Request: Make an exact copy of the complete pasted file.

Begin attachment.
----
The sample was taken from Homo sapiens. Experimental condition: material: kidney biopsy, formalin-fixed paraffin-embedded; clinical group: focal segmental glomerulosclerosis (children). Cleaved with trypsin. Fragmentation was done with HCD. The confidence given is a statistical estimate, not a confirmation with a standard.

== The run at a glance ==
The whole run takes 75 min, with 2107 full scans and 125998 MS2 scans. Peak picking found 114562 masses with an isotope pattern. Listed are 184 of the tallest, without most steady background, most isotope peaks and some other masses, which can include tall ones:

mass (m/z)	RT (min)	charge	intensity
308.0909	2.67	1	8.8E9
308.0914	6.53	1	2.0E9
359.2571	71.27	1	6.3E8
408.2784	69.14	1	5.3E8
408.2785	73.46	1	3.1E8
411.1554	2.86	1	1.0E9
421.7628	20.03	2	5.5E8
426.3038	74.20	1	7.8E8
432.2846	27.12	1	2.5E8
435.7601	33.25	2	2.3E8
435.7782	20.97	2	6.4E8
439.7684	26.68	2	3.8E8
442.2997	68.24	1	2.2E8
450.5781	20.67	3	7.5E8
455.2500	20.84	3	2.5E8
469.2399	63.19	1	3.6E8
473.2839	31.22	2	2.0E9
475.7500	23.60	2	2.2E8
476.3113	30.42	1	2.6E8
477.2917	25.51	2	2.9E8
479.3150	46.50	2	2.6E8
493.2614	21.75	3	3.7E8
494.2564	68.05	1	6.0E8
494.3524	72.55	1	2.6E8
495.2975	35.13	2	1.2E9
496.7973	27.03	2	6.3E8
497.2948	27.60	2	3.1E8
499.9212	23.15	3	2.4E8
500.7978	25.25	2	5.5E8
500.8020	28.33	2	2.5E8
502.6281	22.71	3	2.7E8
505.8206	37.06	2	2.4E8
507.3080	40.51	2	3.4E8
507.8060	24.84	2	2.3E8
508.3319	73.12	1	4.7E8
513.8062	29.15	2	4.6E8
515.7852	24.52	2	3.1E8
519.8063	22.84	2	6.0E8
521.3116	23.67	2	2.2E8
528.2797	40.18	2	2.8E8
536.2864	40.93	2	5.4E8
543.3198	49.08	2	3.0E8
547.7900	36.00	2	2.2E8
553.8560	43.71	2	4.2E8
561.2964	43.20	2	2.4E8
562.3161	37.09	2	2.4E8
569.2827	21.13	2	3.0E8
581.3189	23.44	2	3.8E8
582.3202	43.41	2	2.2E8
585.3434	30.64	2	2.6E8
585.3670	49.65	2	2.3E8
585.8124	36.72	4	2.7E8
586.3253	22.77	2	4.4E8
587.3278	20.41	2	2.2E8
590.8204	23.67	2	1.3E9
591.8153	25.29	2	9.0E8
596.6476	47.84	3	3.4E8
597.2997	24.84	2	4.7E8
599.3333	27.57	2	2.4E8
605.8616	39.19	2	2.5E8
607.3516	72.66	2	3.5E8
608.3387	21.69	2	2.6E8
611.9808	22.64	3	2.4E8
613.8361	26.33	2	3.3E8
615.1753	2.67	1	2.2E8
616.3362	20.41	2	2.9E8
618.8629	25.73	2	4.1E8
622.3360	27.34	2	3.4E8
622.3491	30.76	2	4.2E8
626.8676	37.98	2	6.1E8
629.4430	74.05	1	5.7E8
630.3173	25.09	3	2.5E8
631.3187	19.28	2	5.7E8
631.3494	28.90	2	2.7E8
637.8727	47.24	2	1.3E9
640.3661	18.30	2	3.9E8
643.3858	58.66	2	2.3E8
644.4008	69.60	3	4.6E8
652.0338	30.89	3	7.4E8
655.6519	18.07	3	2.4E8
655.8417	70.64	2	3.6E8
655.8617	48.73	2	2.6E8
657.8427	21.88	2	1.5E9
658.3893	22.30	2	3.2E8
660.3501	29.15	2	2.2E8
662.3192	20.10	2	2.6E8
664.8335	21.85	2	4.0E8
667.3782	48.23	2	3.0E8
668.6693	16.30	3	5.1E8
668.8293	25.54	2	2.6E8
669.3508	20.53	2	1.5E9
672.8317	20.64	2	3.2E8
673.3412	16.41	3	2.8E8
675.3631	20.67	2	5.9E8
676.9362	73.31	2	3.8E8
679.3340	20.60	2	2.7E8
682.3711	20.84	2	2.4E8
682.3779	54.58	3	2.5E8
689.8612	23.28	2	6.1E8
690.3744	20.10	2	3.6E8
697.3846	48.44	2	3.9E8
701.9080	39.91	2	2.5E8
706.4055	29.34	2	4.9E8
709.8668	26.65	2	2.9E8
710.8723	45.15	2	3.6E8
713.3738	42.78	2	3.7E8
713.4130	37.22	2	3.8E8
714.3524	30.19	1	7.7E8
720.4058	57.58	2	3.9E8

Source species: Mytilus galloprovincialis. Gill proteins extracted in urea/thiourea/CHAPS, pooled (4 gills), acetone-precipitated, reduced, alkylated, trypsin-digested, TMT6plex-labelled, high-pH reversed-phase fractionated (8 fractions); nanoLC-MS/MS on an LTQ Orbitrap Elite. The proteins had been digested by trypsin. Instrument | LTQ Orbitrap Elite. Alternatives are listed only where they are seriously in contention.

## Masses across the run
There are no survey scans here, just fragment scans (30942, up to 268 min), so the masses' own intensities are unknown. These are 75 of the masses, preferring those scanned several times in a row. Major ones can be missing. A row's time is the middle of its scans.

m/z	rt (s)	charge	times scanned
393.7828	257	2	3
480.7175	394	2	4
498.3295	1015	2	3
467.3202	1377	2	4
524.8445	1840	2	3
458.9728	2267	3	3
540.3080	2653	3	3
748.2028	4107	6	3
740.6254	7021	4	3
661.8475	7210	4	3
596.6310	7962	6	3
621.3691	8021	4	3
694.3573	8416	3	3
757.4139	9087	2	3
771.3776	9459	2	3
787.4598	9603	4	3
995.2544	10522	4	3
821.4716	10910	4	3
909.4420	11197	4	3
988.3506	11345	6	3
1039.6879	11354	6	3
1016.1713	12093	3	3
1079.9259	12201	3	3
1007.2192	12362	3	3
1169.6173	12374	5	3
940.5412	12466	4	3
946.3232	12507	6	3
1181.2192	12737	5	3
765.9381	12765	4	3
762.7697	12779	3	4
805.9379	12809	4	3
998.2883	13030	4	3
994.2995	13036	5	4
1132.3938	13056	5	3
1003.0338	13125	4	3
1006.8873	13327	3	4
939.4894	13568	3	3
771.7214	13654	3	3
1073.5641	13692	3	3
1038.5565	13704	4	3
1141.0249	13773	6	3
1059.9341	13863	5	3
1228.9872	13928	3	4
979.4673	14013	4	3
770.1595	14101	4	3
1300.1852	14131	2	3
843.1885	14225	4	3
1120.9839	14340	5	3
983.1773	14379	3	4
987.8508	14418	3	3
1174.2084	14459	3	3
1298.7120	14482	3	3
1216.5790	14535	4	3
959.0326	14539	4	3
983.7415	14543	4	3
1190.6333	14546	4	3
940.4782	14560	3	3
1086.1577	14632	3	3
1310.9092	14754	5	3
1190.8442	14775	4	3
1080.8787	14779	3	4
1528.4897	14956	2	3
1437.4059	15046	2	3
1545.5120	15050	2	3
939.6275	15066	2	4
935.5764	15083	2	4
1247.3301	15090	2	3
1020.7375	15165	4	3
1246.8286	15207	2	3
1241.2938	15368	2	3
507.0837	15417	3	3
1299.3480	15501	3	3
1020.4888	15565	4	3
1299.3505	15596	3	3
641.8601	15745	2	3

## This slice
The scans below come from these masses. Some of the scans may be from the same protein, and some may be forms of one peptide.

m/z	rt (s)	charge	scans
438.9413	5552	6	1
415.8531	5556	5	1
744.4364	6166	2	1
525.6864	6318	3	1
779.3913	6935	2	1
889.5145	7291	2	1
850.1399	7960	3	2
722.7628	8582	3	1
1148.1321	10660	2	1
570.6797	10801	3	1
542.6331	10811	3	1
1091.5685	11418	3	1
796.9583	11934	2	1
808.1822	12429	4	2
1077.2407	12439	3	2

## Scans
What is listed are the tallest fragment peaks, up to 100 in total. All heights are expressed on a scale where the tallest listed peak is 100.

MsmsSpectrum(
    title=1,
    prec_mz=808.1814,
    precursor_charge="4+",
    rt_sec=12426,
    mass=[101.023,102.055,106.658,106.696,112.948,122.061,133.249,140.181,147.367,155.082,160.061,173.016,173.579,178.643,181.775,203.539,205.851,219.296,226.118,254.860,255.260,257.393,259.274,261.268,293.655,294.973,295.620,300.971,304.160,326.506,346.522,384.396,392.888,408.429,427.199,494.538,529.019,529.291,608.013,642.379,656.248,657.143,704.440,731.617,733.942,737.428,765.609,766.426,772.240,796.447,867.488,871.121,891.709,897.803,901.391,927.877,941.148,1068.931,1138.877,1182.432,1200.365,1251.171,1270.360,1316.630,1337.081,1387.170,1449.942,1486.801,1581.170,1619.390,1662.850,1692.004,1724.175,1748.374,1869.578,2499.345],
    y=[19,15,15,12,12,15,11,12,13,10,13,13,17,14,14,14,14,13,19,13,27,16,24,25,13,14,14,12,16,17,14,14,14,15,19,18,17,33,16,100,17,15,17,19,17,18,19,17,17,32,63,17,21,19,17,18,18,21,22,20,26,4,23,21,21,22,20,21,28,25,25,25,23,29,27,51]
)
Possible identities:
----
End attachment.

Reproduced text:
The sample was taken from Homo sapiens. Experimental condition: material: kidney biopsy, formalin-fixed paraffin-embedded; clinical group: focal segmental glomerulosclerosis (children). Cleaved with trypsin. Fragmentation was done with HCD. The confidence given is a statistical estimate, not a confirmation with a standard.

== The run at a glance ==
The whole run takes 75 min, with 2107 full scans and 125998 MS2 scans. Peak picking found 114562 masses with an isotope pattern. Listed are 184 of the tallest, without most steady background, most isotope peaks and some other masses, which can include tall ones:

mass (m/z)	RT (min)	charge	intensity
308.0909	2.67	1	8.8E9
308.0914	6.53	1	2.0E9
359.2571	71.27	1	6.3E8
408.2784	69.14	1	5.3E8
408.2785	73.46	1	3.1E8
411.1554	2.86	1	1.0E9
421.7628	20.03	2	5.5E8
426.3038	74.20	1	7.8E8
432.2846	27.12	1	2.5E8
435.7601	33.25	2	2.3E8
435.7782	20.97	2	6.4E8
439.7684	26.68	2	3.8E8
442.2997	68.24	1	2.2E8
450.5781	20.67	3	7.5E8
455.2500	20.84	3	2.5E8
469.2399	63.19	1	3.6E8
473.2839	31.22	2	2.0E9
475.7500	23.60	2	2.2E8
476.3113	30.42	1	2.6E8
477.2917	25.51	2	2.9E8
479.3150	46.50	2	2.6E8
493.2614	21.75	3	3.7E8
494.2564	68.05	1	6.0E8
494.3524	72.55	1	2.6E8
495.2975	35.13	2	1.2E9
496.7973	27.03	2	6.3E8
497.2948	27.60	2	3.1E8
499.9212	23.15	3	2.4E8
500.7978	25.25	2	5.5E8
500.8020	28.33	2	2.5E8
502.6281	22.71	3	2.7E8
505.8206	37.06	2	2.4E8
507.3080	40.51	2	3.4E8
507.8060	24.84	2	2.3E8
508.3319	73.12	1	4.7E8
513.8062	29.15	2	4.6E8
515.7852	24.52	2	3.1E8
519.8063	22.84	2	6.0E8
521.3116	23.67	2	2.2E8
528.2797	40.18	2	2.8E8
536.2864	40.93	2	5.4E8
543.3198	49.08	2	3.0E8
547.7900	36.00	2	2.2E8
553.8560	43.71	2	4.2E8
561.2964	43.20	2	2.4E8
562.3161	37.09	2	2.4E8
569.2827	21.13	2	3.0E8
581.3189	23.44	2	3.8E8
582.3202	43.41	2	2.2E8
585.3434	30.64	2	2.6E8
585.3670	49.65	2	2.3E8
585.8124	36.72	4	2.7E8
586.3253	22.77	2	4.4E8
587.3278	20.41	2	2.2E8
590.8204	23.67	2	1.3E9
591.8153	25.29	2	9.0E8
596.6476	47.84	3	3.4E8
597.2997	24.84	2	4.7E8
599.3333	27.57	2	2.4E8
605.8616	39.19	2	2.5E8
607.3516	72.66	2	3.5E8
608.3387	21.69	2	2.6E8
611.9808	22.64	3	2.4E8
613.8361	26.33	2	3.3E8
615.1753	2.67	1	2.2E8
616.3362	20.41	2	2.9E8
618.8629	25.73	2	4.1E8
622.3360	27.34	2	3.4E8
622.3491	30.76	2	4.2E8
626.8676	37.98	2	6.1E8
629.4430	74.05	1	5.7E8
630.3173	25.09	3	2.5E8
631.3187	19.28	2	5.7E8
631.3494	28.90	2	2.7E8
637.8727	47.24	2	1.3E9
640.3661	18.30	2	3.9E8
643.3858	58.66	2	2.3E8
644.4008	69.60	3	4.6E8
652.0338	30.89	3	7.4E8
655.6519	18.07	3	2.4E8
655.8417	70.64	2	3.6E8
655.8617	48.73	2	2.6E8
657.8427	21.88	2	1.5E9
658.3893	22.30	2	3.2E8
660.3501	29.15	2	2.2E8
662.3192	20.10	2	2.6E8
664.8335	21.85	2	4.0E8
667.3782	48.23	2	3.0E8
668.6693	16.30	3	5.1E8
668.8293	25.54	2	2.6E8
669.3508	20.53	2	1.5E9
672.8317	20.64	2	3.2E8
673.3412	16.41	3	2.8E8
675.3631	20.67	2	5.9E8
676.9362	73.31	2	3.8E8
679.3340	20.60	2	2.7E8
682.3711	20.84	2	2.4E8
682.3779	54.58	3	2.5E8
689.8612	23.28	2	6.1E8
690.3744	20.10	2	3.6E8
697.3846	48.44	2	3.9E8
701.9080	39.91	2	2.5E8
706.4055	29.34	2	4.9E8
709.8668	26.65	2	2.9E8
710.8723	45.15	2	3.6E8
713.3738	42.78	2	3.7E8
713.4130	37.22	2	3.8E8
714.3524	30.19	1	7.7E8
720.4058	57.58	2	3.9E8

Source species: Mytilus galloprovincialis. Gill proteins extracted in urea/thiourea/CHAPS, pooled (4 gills), acetone-precipitated, reduced, alkylated, trypsin-digested, TMT6plex-labelled, high-pH reversed-phase fractionated (8 fractions); nanoLC-MS/MS on an LTQ Orbitrap Elite. The proteins had been digested by trypsin. Instrument | LTQ Orbitrap Elite. Alternatives are listed only where they are seriously in contention.

## Masses across the run
There are no survey scans here, just fragment scans (30942, up to 268 min), so the masses' own intensities are unknown. These are 75 of the masses, preferring those scanned several times in a row. Major ones can be missing. A row's time is the middle of its scans.

m/z	rt (s)	charge	times scanned
393.7828	257	2	3
480.7175	394	2	4
498.3295	1015	2	3
467.3202	1377	2	4
524.8445	1840	2	3
458.9728	2267	3	3
540.3080	2653	3	3
748.2028	4107	6	3
740.6254	7021	4	3
661.8475	7210	4	3
596.6310	7962	6	3
621.3691	8021	4	3
694.3573	8416	3	3
757.4139	9087	2	3
771.3776	9459	2	3
787.4598	9603	4	3
995.2544	10522	4	3
821.4716	10910	4	3
909.4420	11197	4	3
988.3506	11345	6	3
1039.6879	11354	6	3
1016.1713	12093	3	3
1079.9259	12201	3	3
1007.2192	12362	3	3
1169.6173	12374	5	3
940.5412	12466	4	3
946.3232	12507	6	3
1181.2192	12737	5	3
765.9381	12765	4	3
762.7697	12779	3	4
805.9379	12809	4	3
998.2883	13030	4	3
994.2995	13036	5	4
1132.3938	13056	5	3
1003.0338	13125	4	3
1006.8873	13327	3	4
939.4894	13568	3	3
771.7214	13654	3	3
1073.5641	13692	3	3
1038.5565	13704	4	3
1141.0249	13773	6	3
1059.9341	13863	5	3
1228.9872	13928	3	4
979.4673	14013	4	3
770.1595	14101	4	3
1300.1852	14131	2	3
843.1885	14225	4	3
1120.9839	14340	5	3
983.1773	14379	3	4
987.8508	14418	3	3
1174.2084	14459	3	3
1298.7120	14482	3	3
1216.5790	14535	4	3
959.0326	14539	4	3
983.7415	14543	4	3
1190.6333	14546	4	3
940.4782	14560	3	3
1086.1577	14632	3	3
1310.9092	14754	5	3
1190.8442	14775	4	3
1080.8787	14779	3	4
1528.4897	14956	2	3
1437.4059	15046	2	3
1545.5120	15050	2	3
939.6275	15066	2	4
935.5764	15083	2	4
1247.3301	15090	2	3
1020.7375	15165	4	3
1246.8286	15207	2	3
1241.2938	15368	2	3
507.0837	15417	3	3
1299.3480	15501	3	3
1020.4888	15565	4	3
1299.3505	15596	3	3
641.8601	15745	2	3

## This slice
The scans below come from these masses. Some of the scans may be from the same protein, and some may be forms of one peptide.

m/z	rt (s)	charge	scans
438.9413	5552	6	1
415.8531	5556	5	1
744.4364	6166	2	1
525.6864	6318	3	1
779.3913	6935	2	1
889.5145	7291	2	1
850.1399	7960	3	2
722.7628	8582	3	1
1148.1321	10660	2	1
570.6797	10801	3	1
542.6331	10811	3	1
1091.5685	11418	3	1
796.9583	11934	2	1
808.1822	12429	4	2
1077.2407	12439	3	2

## Scans
What is listed are the tallest fragment peaks, up to 100 in total. All heights are expressed on a scale where the tallest listed peak is 100.

MsmsSpectrum(
    title=1,
    prec_mz=808.1814,
    precursor_charge="4+",
    rt_sec=12426,
    mass=[101.023,102.055,106.658,106.696,112.948,122.061,133.249,140.181,147.367,155.082,160.061,173.016,173.579,178.643,181.775,203.539,205.851,219.296,226.118,254.860,255.260,257.393,259.274,261.268,293.655,294.973,295.620,300.971,304.160,326.506,346.522,384.396,392.888,408.429,427.199,494.538,529.019,529.291,608.013,642.379,656.248,657.143,704.440,731.617,733.942,737.428,765.609,766.426,772.240,796.447,867.488,871.121,891.709,897.803,901.391,927.877,941.148,1068.931,1138.877,1182.432,1200.365,1251.171,1270.360,1316.630,1337.081,1387.170,1449.942,1486.801,1581.170,1619.390,1662.850,1692.004,1724.175,1748.374,1869.578,2499.345],
    y=[19,15,15,12,12,15,11,12,13,10,13,13,17,14,14,14,14,13,19,13,27,16,24,25,13,14,14,12,16,17,14,14,14,15,19,18,17,33,16,100,17,15,17,19,17,18,19,17,17,32,63,17,21,19,17,18,18,21,22,20,26,4,23,21,21,22,20,21,28,25,25,25,23,29,27,51]
)
Possible identities: